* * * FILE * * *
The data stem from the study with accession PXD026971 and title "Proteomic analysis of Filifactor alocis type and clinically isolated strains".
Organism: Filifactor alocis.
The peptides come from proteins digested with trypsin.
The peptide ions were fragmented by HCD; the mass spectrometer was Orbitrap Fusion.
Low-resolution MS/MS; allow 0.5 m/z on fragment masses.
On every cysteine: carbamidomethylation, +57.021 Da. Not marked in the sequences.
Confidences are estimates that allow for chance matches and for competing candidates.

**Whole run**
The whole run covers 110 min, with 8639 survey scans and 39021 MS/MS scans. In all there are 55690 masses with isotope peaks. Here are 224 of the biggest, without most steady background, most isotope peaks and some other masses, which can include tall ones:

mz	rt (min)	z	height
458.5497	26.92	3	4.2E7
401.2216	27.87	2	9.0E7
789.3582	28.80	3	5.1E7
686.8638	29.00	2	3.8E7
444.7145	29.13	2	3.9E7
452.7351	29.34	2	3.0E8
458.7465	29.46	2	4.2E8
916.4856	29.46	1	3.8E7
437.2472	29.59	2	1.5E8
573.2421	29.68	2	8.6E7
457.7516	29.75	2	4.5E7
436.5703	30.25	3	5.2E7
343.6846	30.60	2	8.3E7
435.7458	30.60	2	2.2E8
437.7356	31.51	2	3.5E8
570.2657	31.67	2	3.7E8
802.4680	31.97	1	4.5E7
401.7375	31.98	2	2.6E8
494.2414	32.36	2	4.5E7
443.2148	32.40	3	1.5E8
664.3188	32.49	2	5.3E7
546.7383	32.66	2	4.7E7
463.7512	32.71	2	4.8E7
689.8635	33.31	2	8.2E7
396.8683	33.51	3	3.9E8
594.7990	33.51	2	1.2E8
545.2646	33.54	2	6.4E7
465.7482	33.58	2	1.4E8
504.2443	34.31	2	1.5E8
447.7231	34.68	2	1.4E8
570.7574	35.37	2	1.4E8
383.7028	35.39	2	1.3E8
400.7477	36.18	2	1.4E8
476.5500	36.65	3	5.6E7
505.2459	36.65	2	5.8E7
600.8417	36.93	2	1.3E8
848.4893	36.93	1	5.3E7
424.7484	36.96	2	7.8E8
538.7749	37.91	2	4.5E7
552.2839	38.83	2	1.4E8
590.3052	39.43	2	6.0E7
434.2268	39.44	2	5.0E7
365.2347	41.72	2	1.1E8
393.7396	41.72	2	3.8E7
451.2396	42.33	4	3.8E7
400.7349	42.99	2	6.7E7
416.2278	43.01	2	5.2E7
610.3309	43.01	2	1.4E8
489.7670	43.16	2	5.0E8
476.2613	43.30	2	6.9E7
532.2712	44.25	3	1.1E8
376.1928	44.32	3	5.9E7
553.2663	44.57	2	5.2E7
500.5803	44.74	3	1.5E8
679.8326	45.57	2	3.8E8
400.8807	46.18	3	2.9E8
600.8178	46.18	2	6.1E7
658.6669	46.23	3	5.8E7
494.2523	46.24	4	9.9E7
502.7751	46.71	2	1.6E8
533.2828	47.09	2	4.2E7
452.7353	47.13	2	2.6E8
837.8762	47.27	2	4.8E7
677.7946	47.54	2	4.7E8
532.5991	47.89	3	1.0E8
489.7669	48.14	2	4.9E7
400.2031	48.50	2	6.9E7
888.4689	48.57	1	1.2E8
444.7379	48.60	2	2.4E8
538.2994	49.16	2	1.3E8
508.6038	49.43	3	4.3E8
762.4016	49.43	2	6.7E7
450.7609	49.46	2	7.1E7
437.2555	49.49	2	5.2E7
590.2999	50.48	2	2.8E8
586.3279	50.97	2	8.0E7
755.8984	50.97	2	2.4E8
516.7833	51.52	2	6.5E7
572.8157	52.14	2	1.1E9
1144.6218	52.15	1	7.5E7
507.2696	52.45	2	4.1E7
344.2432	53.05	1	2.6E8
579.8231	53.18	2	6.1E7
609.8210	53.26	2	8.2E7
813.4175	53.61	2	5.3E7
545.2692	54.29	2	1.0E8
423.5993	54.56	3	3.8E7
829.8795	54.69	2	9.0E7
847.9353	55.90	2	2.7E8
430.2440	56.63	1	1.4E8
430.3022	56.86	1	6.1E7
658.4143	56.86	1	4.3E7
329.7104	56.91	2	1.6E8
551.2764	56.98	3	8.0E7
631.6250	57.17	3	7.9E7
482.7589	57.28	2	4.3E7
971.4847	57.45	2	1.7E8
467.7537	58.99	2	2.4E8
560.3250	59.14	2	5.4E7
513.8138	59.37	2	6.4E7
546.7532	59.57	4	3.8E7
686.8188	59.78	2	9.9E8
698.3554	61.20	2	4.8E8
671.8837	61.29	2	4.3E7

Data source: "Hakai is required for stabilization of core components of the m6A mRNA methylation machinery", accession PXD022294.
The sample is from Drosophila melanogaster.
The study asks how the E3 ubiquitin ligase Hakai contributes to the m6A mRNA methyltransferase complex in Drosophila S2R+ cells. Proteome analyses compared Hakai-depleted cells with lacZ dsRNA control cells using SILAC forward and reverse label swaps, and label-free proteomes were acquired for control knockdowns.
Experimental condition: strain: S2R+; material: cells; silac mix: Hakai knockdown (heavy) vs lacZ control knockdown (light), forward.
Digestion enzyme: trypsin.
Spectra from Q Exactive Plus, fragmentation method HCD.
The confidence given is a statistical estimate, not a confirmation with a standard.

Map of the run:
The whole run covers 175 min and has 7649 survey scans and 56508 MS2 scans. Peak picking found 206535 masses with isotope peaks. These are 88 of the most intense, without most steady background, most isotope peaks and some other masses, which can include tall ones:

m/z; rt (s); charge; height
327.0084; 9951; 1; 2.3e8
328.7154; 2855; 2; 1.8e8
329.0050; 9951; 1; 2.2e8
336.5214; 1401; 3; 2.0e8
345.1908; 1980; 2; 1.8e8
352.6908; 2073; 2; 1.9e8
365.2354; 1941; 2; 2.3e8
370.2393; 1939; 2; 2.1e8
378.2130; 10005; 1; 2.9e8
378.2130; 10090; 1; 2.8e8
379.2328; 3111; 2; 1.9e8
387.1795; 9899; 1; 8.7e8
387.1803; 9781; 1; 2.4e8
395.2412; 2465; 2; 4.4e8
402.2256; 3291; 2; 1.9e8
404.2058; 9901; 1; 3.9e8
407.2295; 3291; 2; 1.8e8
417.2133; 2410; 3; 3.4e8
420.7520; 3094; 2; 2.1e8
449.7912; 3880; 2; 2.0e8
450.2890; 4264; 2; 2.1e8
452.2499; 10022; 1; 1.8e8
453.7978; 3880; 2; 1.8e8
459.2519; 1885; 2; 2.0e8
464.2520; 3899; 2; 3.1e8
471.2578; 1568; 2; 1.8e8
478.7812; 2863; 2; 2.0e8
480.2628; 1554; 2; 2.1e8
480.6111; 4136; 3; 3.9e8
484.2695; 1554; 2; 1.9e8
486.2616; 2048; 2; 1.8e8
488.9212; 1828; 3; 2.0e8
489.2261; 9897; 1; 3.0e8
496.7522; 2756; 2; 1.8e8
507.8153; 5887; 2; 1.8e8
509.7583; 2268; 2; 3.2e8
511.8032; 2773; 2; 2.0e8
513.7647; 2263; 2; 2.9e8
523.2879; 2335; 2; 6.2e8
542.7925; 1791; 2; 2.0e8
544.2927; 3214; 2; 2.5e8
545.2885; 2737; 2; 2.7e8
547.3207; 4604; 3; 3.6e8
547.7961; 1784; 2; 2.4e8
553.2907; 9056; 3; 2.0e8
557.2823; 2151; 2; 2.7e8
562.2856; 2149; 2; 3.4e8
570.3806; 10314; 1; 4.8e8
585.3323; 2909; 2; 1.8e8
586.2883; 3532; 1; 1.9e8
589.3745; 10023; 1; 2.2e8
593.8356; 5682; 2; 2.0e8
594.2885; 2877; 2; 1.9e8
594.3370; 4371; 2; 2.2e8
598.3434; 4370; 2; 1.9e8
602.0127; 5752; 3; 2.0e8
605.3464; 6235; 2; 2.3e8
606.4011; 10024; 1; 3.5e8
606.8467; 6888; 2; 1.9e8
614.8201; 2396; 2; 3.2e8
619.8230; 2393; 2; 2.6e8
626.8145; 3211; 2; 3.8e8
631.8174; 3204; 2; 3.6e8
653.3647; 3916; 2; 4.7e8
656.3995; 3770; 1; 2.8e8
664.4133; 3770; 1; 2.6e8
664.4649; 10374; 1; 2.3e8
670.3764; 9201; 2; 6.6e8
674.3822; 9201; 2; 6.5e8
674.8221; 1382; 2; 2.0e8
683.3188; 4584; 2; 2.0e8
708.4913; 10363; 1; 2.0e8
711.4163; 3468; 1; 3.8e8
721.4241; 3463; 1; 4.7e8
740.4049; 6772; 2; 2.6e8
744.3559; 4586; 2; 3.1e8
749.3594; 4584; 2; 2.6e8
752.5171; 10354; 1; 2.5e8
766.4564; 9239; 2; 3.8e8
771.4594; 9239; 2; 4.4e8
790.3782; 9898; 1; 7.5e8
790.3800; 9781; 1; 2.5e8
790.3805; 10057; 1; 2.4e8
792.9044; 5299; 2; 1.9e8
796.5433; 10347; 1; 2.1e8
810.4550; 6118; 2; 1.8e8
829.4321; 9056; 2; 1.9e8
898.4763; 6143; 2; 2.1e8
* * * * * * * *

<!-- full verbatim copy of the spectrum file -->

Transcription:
The data stem from the study with accession PXD026971 and title "Proteomic analysis of Filifactor alocis type and clinically isolated strains".
Organism: Filifactor alocis.
The peptides come from proteins digested with trypsin.
The peptide ions were fragmented by HCD; the mass spectrometer was Orbitrap Fusion.
Low-resolution MS/MS; allow 0.5 m/z on fragment masses.
On every cysteine: carbamidomethylation, +57.021 Da. Not marked in the sequences.
Confidences are estimates that allow for chance matches and for competing candidates.

**Whole run**
The whole run covers 110 min, with 8639 survey scans and 39021 MS/MS scans. In all there are 55690 masses with isotope peaks. Here are 224 of the biggest, without most steady background, most isotope peaks and some other masses, which can include tall ones:

mz	rt (min)	z	height
458.5497	26.92	3	4.2E7
401.2216	27.87	2	9.0E7
789.3582	28.80	3	5.1E7
686.8638	29.00	2	3.8E7
444.7145	29.13	2	3.9E7
452.7351	29.34	2	3.0E8
458.7465	29.46	2	4.2E8
916.4856	29.46	1	3.8E7
437.2472	29.59	2	1.5E8
573.2421	29.68	2	8.6E7
457.7516	29.75	2	4.5E7
436.5703	30.25	3	5.2E7
343.6846	30.60	2	8.3E7
435.7458	30.60	2	2.2E8
437.7356	31.51	2	3.5E8
570.2657	31.67	2	3.7E8
802.4680	31.97	1	4.5E7
401.7375	31.98	2	2.6E8
494.2414	32.36	2	4.5E7
443.2148	32.40	3	1.5E8
664.3188	32.49	2	5.3E7
546.7383	32.66	2	4.7E7
463.7512	32.71	2	4.8E7
689.8635	33.31	2	8.2E7
396.8683	33.51	3	3.9E8
594.7990	33.51	2	1.2E8
545.2646	33.54	2	6.4E7
465.7482	33.58	2	1.4E8
504.2443	34.31	2	1.5E8
447.7231	34.68	2	1.4E8
570.7574	35.37	2	1.4E8
383.7028	35.39	2	1.3E8
400.7477	36.18	2	1.4E8
476.5500	36.65	3	5.6E7
505.2459	36.65	2	5.8E7
600.8417	36.93	2	1.3E8
848.4893	36.93	1	5.3E7
424.7484	36.96	2	7.8E8
538.7749	37.91	2	4.5E7
552.2839	38.83	2	1.4E8
590.3052	39.43	2	6.0E7
434.2268	39.44	2	5.0E7
365.2347	41.72	2	1.1E8
393.7396	41.72	2	3.8E7
451.2396	42.33	4	3.8E7
400.7349	42.99	2	6.7E7
416.2278	43.01	2	5.2E7
610.3309	43.01	2	1.4E8
489.7670	43.16	2	5.0E8
476.2613	43.30	2	6.9E7
532.2712	44.25	3	1.1E8
376.1928	44.32	3	5.9E7
553.2663	44.57	2	5.2E7
500.5803	44.74	3	1.5E8
679.8326	45.57	2	3.8E8
400.8807	46.18	3	2.9E8
600.8178	46.18	2	6.1E7
658.6669	46.23	3	5.8E7
494.2523	46.24	4	9.9E7
502.7751	46.71	2	1.6E8
533.2828	47.09	2	4.2E7
452.7353	47.13	2	2.6E8
837.8762	47.27	2	4.8E7
677.7946	47.54	2	4.7E8
532.5991	47.89	3	1.0E8
489.7669	48.14	2	4.9E7
400.2031	48.50	2	6.9E7
888.4689	48.57	1	1.2E8
444.7379	48.60	2	2.4E8
538.2994	49.16	2	1.3E8
508.6038	49.43	3	4.3E8
762.4016	49.43	2	6.7E7
450.7609	49.46	2	7.1E7
437.2555	49.49	2	5.2E7
590.2999	50.48	2	2.8E8
586.3279	50.97	2	8.0E7
755.8984	50.97	2	2.4E8
516.7833	51.52	2	6.5E7
572.8157	52.14	2	1.1E9
1144.6218	52.15	1	7.5E7
507.2696	52.45	2	4.1E7
344.2432	53.05	1	2.6E8
579.8231	53.18	2	6.1E7
609.8210	53.26	2	8.2E7
813.4175	53.61	2	5.3E7
545.2692	54.29	2	1.0E8
423.5993	54.56	3	3.8E7
829.8795	54.69	2	9.0E7
847.9353	55.90	2	2.7E8
430.2440	56.63	1	1.4E8
430.3022	56.86	1	6.1E7
658.4143	56.86	1	4.3E7
329.7104	56.91	2	1.6E8
551.2764	56.98	3	8.0E7
631.6250	57.17	3	7.9E7
482.7589	57.28	2	4.3E7
971.4847	57.45	2	1.7E8
467.7537	58.99	2	2.4E8
560.3250	59.14	2	5.4E7
513.8138	59.37	2	6.4E7
546.7532	59.57	4	3.8E7
686.8188	59.78	2	9.9E8
698.3554	61.20	2	4.8E8
671.8837	61.29	2	4.3E7

Data source: "Hakai is required for stabilization of core components of the m6A mRNA methylation machinery", accession PXD022294.
The sample is from Drosophila melanogaster.
The study asks how the E3 ubiquitin ligase Hakai contributes to the m6A mRNA methyltransferase complex in Drosophila S2R+ cells. Proteome analyses compared Hakai-depleted cells with lacZ dsRNA control cells using SILAC forward and reverse label swaps, and label-free proteomes were acquired for control knockdowns.
Experimental condition: strain: S2R+; material: cells; silac mix: Hakai knockdown (heavy) vs lacZ control knockdown (light), forward.
Digestion enzyme: trypsin.
Spectra from Q Exactive Plus, fragmentation method HCD.
The confidence given is a statistical estimate, not a confirmation with a standard.

Map of the run:
The whole run covers 175 min and has 7649 survey scans and 56508 MS2 scans. Peak picking found 206535 masses with isotope peaks. These are 88 of the most intense, without most steady background, most isotope peaks and some other masses, which can include tall ones:

m/z; rt (s); charge; height
327.0084; 9951; 1; 2.3e8
328.7154; 2855; 2; 1.8e8
329.0050; 9951; 1; 2.2e8
336.5214; 1401; 3; 2.0e8
345.1908; 1980; 2; 1.8e8
352.6908; 2073; 2; 1.9e8
365.2354; 1941; 2; 2.3e8
370.2393; 1939; 2; 2.1e8
378.2130; 10005; 1; 2.9e8
378.2130; 10090; 1; 2.8e8
379.2328; 3111; 2; 1.9e8
387.1795; 9899; 1; 8.7e8
387.1803; 9781; 1; 2.4e8
395.2412; 2465; 2; 4.4e8
402.2256; 3291; 2; 1.9e8
404.2058; 9901; 1; 3.9e8
407.2295; 3291; 2; 1.8e8
417.2133; 2410; 3; 3.4e8
420.7520; 3094; 2; 2.1e8
449.7912; 3880; 2; 2.0e8
450.2890; 4264; 2; 2.1e8
452.2499; 10022; 1; 1.8e8
453.7978; 3880; 2; 1.8e8
459.2519; 1885; 2; 2.0e8
464.2520; 3899; 2; 3.1e8
471.2578; 1568; 2; 1.8e8
478.7812; 2863; 2; 2.0e8
480.2628; 1554; 2; 2.1e8
480.6111; 4136; 3; 3.9e8
484.2695; 1554; 2; 1.9e8
486.2616; 2048; 2; 1.8e8
488.9212; 1828; 3; 2.0e8
489.2261; 9897; 1; 3.0e8
496.7522; 2756; 2; 1.8e8
507.8153; 5887; 2; 1.8e8
509.7583; 2268; 2; 3.2e8
511.8032; 2773; 2; 2.0e8
513.7647; 2263; 2; 2.9e8
523.2879; 2335; 2; 6.2e8
542.7925; 1791; 2; 2.0e8
544.2927; 3214; 2; 2.5e8
545.2885; 2737; 2; 2.7e8
547.3207; 4604; 3; 3.6e8
547.7961; 1784; 2; 2.4e8
553.2907; 9056; 3; 2.0e8
557.2823; 2151; 2; 2.7e8
562.2856; 2149; 2; 3.4e8
570.3806; 10314; 1; 4.8e8
585.3323; 2909; 2; 1.8e8
586.2883; 3532; 1; 1.9e8
589.3745; 10023; 1; 2.2e8
593.8356; 5682; 2; 2.0e8
594.2885; 2877; 2; 1.9e8
594.3370; 4371; 2; 2.2e8
598.3434; 4370; 2; 1.9e8
602.0127; 5752; 3; 2.0e8
605.3464; 6235; 2; 2.3e8
606.4011; 10024; 1; 3.5e8
606.8467; 6888; 2; 1.9e8
614.8201; 2396; 2; 3.2e8
619.8230; 2393; 2; 2.6e8
626.8145; 3211; 2; 3.8e8
631.8174; 3204; 2; 3.6e8
653.3647; 3916; 2; 4.7e8
656.3995; 3770; 1; 2.8e8
664.4133; 3770; 1; 2.6e8
664.4649; 10374; 1; 2.3e8
670.3764; 9201; 2; 6.6e8
674.3822; 9201; 2; 6.5e8
674.8221; 1382; 2; 2.0e8
683.3188; 4584; 2; 2.0e8
708.4913; 10363; 1; 2.0e8
711.4163; 3468; 1; 3.8e8
721.4241; 3463; 1; 4.7e8
740.4049; 6772; 2; 2.6e8
744.3559; 4586; 2; 3.1e8
749.3594; 4584; 2; 2.6e8
752.5171; 10354; 1; 2.5e8
766.4564; 9239; 2; 3.8e8
771.4594; 9239; 2; 4.4e8
790.3782; 9898; 1; 7.5e8
790.3800; 9781; 1; 2.5e8
790.3805; 10057; 1; 2.4e8
792.9044; 5299; 2; 1.9e8
796.5433; 10347; 1; 2.1e8
810.4550; 6118; 2; 1.8e8
829.4321; 9056; 2; 1.9e8
898.4763; 6143; 2; 2.1e8